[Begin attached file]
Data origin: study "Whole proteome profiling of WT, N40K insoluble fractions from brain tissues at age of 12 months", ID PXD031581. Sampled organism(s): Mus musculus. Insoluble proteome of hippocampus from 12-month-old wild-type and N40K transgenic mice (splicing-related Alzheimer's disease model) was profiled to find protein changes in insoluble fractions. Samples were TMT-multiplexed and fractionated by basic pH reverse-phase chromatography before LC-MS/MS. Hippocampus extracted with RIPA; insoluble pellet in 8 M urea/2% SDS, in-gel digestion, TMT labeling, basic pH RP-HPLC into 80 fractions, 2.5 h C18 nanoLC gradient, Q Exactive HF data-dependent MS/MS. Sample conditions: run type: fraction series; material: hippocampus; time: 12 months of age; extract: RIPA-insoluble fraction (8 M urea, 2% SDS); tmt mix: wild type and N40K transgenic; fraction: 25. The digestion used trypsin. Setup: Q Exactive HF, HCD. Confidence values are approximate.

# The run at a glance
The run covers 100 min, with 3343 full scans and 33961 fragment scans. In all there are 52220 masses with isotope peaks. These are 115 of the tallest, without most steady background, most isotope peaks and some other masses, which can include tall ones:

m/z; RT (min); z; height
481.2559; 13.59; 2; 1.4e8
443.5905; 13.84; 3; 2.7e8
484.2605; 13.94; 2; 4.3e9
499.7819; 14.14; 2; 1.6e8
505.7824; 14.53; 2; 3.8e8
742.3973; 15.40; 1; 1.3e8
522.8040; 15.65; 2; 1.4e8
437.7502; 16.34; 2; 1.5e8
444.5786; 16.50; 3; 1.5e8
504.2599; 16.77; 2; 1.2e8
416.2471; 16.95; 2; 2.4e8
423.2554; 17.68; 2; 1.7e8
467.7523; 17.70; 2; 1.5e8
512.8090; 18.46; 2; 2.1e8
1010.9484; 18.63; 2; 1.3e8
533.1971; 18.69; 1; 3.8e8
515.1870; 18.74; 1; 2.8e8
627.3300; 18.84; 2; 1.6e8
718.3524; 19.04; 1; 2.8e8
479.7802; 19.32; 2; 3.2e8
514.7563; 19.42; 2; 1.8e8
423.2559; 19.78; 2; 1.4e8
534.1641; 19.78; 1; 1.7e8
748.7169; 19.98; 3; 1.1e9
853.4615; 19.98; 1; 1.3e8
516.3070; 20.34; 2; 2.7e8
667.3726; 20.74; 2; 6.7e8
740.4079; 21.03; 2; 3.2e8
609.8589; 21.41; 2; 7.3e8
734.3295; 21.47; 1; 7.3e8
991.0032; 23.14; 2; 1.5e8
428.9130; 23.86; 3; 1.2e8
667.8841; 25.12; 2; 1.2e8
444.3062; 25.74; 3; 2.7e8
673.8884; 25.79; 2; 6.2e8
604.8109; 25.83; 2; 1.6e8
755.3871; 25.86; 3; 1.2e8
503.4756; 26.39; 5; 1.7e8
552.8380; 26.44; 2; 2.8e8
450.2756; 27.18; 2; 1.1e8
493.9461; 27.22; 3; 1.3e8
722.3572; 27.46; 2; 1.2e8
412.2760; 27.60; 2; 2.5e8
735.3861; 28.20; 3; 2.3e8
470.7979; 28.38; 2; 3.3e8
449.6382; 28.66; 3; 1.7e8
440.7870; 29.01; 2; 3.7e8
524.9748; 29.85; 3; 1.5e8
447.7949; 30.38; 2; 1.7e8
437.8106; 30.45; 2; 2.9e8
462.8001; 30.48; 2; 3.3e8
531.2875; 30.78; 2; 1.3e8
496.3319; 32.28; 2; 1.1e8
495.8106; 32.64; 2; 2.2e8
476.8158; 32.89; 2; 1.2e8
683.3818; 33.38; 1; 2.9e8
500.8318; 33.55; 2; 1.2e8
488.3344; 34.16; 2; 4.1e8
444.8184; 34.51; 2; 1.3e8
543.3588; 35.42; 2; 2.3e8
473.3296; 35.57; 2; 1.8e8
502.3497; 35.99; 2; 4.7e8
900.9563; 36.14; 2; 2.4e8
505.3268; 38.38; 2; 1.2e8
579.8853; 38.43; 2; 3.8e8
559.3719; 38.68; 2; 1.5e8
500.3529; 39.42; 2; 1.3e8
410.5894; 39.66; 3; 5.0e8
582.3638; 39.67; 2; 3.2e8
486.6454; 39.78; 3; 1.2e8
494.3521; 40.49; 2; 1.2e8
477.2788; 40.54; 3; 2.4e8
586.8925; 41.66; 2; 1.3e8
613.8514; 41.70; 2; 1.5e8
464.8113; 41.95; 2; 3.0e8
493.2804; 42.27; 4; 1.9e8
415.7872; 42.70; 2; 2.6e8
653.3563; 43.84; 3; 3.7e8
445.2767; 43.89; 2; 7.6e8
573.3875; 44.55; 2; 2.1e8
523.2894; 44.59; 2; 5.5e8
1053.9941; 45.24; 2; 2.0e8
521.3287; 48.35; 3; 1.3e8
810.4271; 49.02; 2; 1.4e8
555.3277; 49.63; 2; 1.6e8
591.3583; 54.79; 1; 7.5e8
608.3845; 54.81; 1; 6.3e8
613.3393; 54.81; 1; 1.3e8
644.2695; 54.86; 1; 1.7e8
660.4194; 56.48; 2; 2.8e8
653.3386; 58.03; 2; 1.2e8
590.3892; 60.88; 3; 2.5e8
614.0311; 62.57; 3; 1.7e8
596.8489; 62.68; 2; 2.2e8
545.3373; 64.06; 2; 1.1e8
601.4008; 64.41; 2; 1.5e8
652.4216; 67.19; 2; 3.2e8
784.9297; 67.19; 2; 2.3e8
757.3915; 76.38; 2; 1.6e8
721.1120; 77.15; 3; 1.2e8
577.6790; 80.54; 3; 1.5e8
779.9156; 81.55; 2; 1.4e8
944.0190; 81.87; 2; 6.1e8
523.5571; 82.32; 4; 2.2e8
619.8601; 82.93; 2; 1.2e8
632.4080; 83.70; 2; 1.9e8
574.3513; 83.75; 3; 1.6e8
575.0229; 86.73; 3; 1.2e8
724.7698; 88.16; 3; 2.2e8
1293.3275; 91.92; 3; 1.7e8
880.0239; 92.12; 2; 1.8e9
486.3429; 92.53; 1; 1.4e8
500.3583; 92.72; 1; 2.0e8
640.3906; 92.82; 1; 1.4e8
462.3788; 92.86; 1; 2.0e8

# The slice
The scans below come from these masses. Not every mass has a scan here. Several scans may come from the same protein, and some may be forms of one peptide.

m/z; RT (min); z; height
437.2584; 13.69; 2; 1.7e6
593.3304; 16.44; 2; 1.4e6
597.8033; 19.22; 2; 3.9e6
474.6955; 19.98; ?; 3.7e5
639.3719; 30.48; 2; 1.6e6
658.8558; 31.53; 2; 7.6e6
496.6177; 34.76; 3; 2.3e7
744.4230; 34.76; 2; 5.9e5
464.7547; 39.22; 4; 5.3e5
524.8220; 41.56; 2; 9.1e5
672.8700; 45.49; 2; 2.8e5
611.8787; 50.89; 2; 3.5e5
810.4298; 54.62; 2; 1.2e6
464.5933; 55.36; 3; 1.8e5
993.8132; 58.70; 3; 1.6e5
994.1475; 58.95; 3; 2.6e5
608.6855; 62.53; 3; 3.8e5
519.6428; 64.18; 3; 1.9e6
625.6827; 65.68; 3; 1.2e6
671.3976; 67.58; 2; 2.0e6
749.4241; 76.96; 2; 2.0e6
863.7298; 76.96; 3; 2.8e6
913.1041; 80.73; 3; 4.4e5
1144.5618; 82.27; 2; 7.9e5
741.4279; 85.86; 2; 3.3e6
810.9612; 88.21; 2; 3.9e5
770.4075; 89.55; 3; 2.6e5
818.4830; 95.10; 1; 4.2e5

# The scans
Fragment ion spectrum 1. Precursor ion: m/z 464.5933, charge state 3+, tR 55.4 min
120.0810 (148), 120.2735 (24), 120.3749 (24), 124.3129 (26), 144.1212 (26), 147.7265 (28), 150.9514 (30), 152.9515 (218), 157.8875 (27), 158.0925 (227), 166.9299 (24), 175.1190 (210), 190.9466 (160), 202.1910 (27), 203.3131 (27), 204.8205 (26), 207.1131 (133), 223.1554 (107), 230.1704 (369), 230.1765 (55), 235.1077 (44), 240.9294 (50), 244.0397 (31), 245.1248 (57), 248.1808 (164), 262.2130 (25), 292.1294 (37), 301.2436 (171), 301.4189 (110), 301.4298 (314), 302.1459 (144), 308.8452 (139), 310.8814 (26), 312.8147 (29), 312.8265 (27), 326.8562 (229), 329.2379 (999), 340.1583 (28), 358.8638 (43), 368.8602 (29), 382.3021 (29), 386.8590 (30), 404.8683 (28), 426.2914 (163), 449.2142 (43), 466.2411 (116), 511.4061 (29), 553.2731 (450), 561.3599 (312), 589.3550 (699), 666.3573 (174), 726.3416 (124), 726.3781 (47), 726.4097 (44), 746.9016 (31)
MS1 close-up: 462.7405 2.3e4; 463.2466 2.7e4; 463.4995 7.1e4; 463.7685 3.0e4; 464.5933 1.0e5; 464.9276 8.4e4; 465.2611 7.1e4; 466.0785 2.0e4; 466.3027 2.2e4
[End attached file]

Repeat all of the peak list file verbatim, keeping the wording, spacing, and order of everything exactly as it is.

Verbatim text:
Data origin: study "Whole proteome profiling of WT, N40K insoluble fractions from brain tissues at age of 12 months", ID PXD031581. Sampled organism(s): Mus musculus. Insoluble proteome of hippocampus from 12-month-old wild-type and N40K transgenic mice (splicing-related Alzheimer's disease model) was profiled to find protein changes in insoluble fractions. Samples were TMT-multiplexed and fractionated by basic pH reverse-phase chromatography before LC-MS/MS. Hippocampus extracted with RIPA; insoluble pellet in 8 M urea/2% SDS, in-gel digestion, TMT labeling, basic pH RP-HPLC into 80 fractions, 2.5 h C18 nanoLC gradient, Q Exactive HF data-dependent MS/MS. Sample conditions: run type: fraction series; material: hippocampus; time: 12 months of age; extract: RIPA-insoluble fraction (8 M urea, 2% SDS); tmt mix: wild type and N40K transgenic; fraction: 25. The digestion used trypsin. Setup: Q Exactive HF, HCD. Confidence values are approximate.

# The run at a glance
The run covers 100 min, with 3343 full scans and 33961 fragment scans. In all there are 52220 masses with isotope peaks. These are 115 of the tallest, without most steady background, most isotope peaks and some other masses, which can include tall ones:

m/z; RT (min); z; height
481.2559; 13.59; 2; 1.4e8
443.5905; 13.84; 3; 2.7e8
484.2605; 13.94; 2; 4.3e9
499.7819; 14.14; 2; 1.6e8
505.7824; 14.53; 2; 3.8e8
742.3973; 15.40; 1; 1.3e8
522.8040; 15.65; 2; 1.4e8
437.7502; 16.34; 2; 1.5e8
444.5786; 16.50; 3; 1.5e8
504.2599; 16.77; 2; 1.2e8
416.2471; 16.95; 2; 2.4e8
423.2554; 17.68; 2; 1.7e8
467.7523; 17.70; 2; 1.5e8
512.8090; 18.46; 2; 2.1e8
1010.9484; 18.63; 2; 1.3e8
533.1971; 18.69; 1; 3.8e8
515.1870; 18.74; 1; 2.8e8
627.3300; 18.84; 2; 1.6e8
718.3524; 19.04; 1; 2.8e8
479.7802; 19.32; 2; 3.2e8
514.7563; 19.42; 2; 1.8e8
423.2559; 19.78; 2; 1.4e8
534.1641; 19.78; 1; 1.7e8
748.7169; 19.98; 3; 1.1e9
853.4615; 19.98; 1; 1.3e8
516.3070; 20.34; 2; 2.7e8
667.3726; 20.74; 2; 6.7e8
740.4079; 21.03; 2; 3.2e8
609.8589; 21.41; 2; 7.3e8
734.3295; 21.47; 1; 7.3e8
991.0032; 23.14; 2; 1.5e8
428.9130; 23.86; 3; 1.2e8
667.8841; 25.12; 2; 1.2e8
444.3062; 25.74; 3; 2.7e8
673.8884; 25.79; 2; 6.2e8
604.8109; 25.83; 2; 1.6e8
755.3871; 25.86; 3; 1.2e8
503.4756; 26.39; 5; 1.7e8
552.8380; 26.44; 2; 2.8e8
450.2756; 27.18; 2; 1.1e8
493.9461; 27.22; 3; 1.3e8
722.3572; 27.46; 2; 1.2e8
412.2760; 27.60; 2; 2.5e8
735.3861; 28.20; 3; 2.3e8
470.7979; 28.38; 2; 3.3e8
449.6382; 28.66; 3; 1.7e8
440.7870; 29.01; 2; 3.7e8
524.9748; 29.85; 3; 1.5e8
447.7949; 30.38; 2; 1.7e8
437.8106; 30.45; 2; 2.9e8
462.8001; 30.48; 2; 3.3e8
531.2875; 30.78; 2; 1.3e8
496.3319; 32.28; 2; 1.1e8
495.8106; 32.64; 2; 2.2e8
476.8158; 32.89; 2; 1.2e8
683.3818; 33.38; 1; 2.9e8
500.8318; 33.55; 2; 1.2e8
488.3344; 34.16; 2; 4.1e8
444.8184; 34.51; 2; 1.3e8
543.3588; 35.42; 2; 2.3e8
473.3296; 35.57; 2; 1.8e8
502.3497; 35.99; 2; 4.7e8
900.9563; 36.14; 2; 2.4e8
505.3268; 38.38; 2; 1.2e8
579.8853; 38.43; 2; 3.8e8
559.3719; 38.68; 2; 1.5e8
500.3529; 39.42; 2; 1.3e8
410.5894; 39.66; 3; 5.0e8
582.3638; 39.67; 2; 3.2e8
486.6454; 39.78; 3; 1.2e8
494.3521; 40.49; 2; 1.2e8
477.2788; 40.54; 3; 2.4e8
586.8925; 41.66; 2; 1.3e8
613.8514; 41.70; 2; 1.5e8
464.8113; 41.95; 2; 3.0e8
493.2804; 42.27; 4; 1.9e8
415.7872; 42.70; 2; 2.6e8
653.3563; 43.84; 3; 3.7e8
445.2767; 43.89; 2; 7.6e8
573.3875; 44.55; 2; 2.1e8
523.2894; 44.59; 2; 5.5e8
1053.9941; 45.24; 2; 2.0e8
521.3287; 48.35; 3; 1.3e8
810.4271; 49.02; 2; 1.4e8
555.3277; 49.63; 2; 1.6e8
591.3583; 54.79; 1; 7.5e8
608.3845; 54.81; 1; 6.3e8
613.3393; 54.81; 1; 1.3e8
644.2695; 54.86; 1; 1.7e8
660.4194; 56.48; 2; 2.8e8
653.3386; 58.03; 2; 1.2e8
590.3892; 60.88; 3; 2.5e8
614.0311; 62.57; 3; 1.7e8
596.8489; 62.68; 2; 2.2e8
545.3373; 64.06; 2; 1.1e8
601.4008; 64.41; 2; 1.5e8
652.4216; 67.19; 2; 3.2e8
784.9297; 67.19; 2; 2.3e8
757.3915; 76.38; 2; 1.6e8
721.1120; 77.15; 3; 1.2e8
577.6790; 80.54; 3; 1.5e8
779.9156; 81.55; 2; 1.4e8
944.0190; 81.87; 2; 6.1e8
523.5571; 82.32; 4; 2.2e8
619.8601; 82.93; 2; 1.2e8
632.4080; 83.70; 2; 1.9e8
574.3513; 83.75; 3; 1.6e8
575.0229; 86.73; 3; 1.2e8
724.7698; 88.16; 3; 2.2e8
1293.3275; 91.92; 3; 1.7e8
880.0239; 92.12; 2; 1.8e9
486.3429; 92.53; 1; 1.4e8
500.3583; 92.72; 1; 2.0e8
640.3906; 92.82; 1; 1.4e8
462.3788; 92.86; 1; 2.0e8

# The slice
The scans below come from these masses. Not every mass has a scan here. Several scans may come from the same protein, and some may be forms of one peptide.

m/z; RT (min); z; height
437.2584; 13.69; 2; 1.7e6
593.3304; 16.44; 2; 1.4e6
597.8033; 19.22; 2; 3.9e6
474.6955; 19.98; ?; 3.7e5
639.3719; 30.48; 2; 1.6e6
658.8558; 31.53; 2; 7.6e6
496.6177; 34.76; 3; 2.3e7
744.4230; 34.76; 2; 5.9e5
464.7547; 39.22; 4; 5.3e5
524.8220; 41.56; 2; 9.1e5
672.8700; 45.49; 2; 2.8e5
611.8787; 50.89; 2; 3.5e5
810.4298; 54.62; 2; 1.2e6
464.5933; 55.36; 3; 1.8e5
993.8132; 58.70; 3; 1.6e5
994.1475; 58.95; 3; 2.6e5
608.6855; 62.53; 3; 3.8e5
519.6428; 64.18; 3; 1.9e6
625.6827; 65.68; 3; 1.2e6
671.3976; 67.58; 2; 2.0e6
749.4241; 76.96; 2; 2.0e6
863.7298; 76.96; 3; 2.8e6
913.1041; 80.73; 3; 4.4e5
1144.5618; 82.27; 2; 7.9e5
741.4279; 85.86; 2; 3.3e6
810.9612; 88.21; 2; 3.9e5
770.4075; 89.55; 3; 2.6e5
818.4830; 95.10; 1; 4.2e5

# The scans
Fragment ion spectrum 1. Precursor ion: m/z 464.5933, charge state 3+, tR 55.4 min
120.0810 (148), 120.2735 (24), 120.3749 (24), 124.3129 (26), 144.1212 (26), 147.7265 (28), 150.9514 (30), 152.9515 (218), 157.8875 (27), 158.0925 (227), 166.9299 (24), 175.1190 (210), 190.9466 (160), 202.1910 (27), 203.3131 (27), 204.8205 (26), 207.1131 (133), 223.1554 (107), 230.1704 (369), 230.1765 (55), 235.1077 (44), 240.9294 (50), 244.0397 (31), 245.1248 (57), 248.1808 (164), 262.2130 (25), 292.1294 (37), 301.2436 (171), 301.4189 (110), 301.4298 (314), 302.1459 (144), 308.8452 (139), 310.8814 (26), 312.8147 (29), 312.8265 (27), 326.8562 (229), 329.2379 (999), 340.1583 (28), 358.8638 (43), 368.8602 (29), 382.3021 (29), 386.8590 (30), 404.8683 (28), 426.2914 (163), 449.2142 (43), 466.2411 (116), 511.4061 (29), 553.2731 (450), 561.3599 (312), 589.3550 (699), 666.3573 (174), 726.3416 (124), 726.3781 (47), 726.4097 (44), 746.9016 (31)
MS1 close-up: 462.7405 2.3e4; 463.2466 2.7e4; 463.4995 7.1e4; 463.7685 3.0e4; 464.5933 1.0e5; 464.9276 8.4e4; 465.2611 7.1e4; 466.0785 2.0e4; 466.3027 2.2e4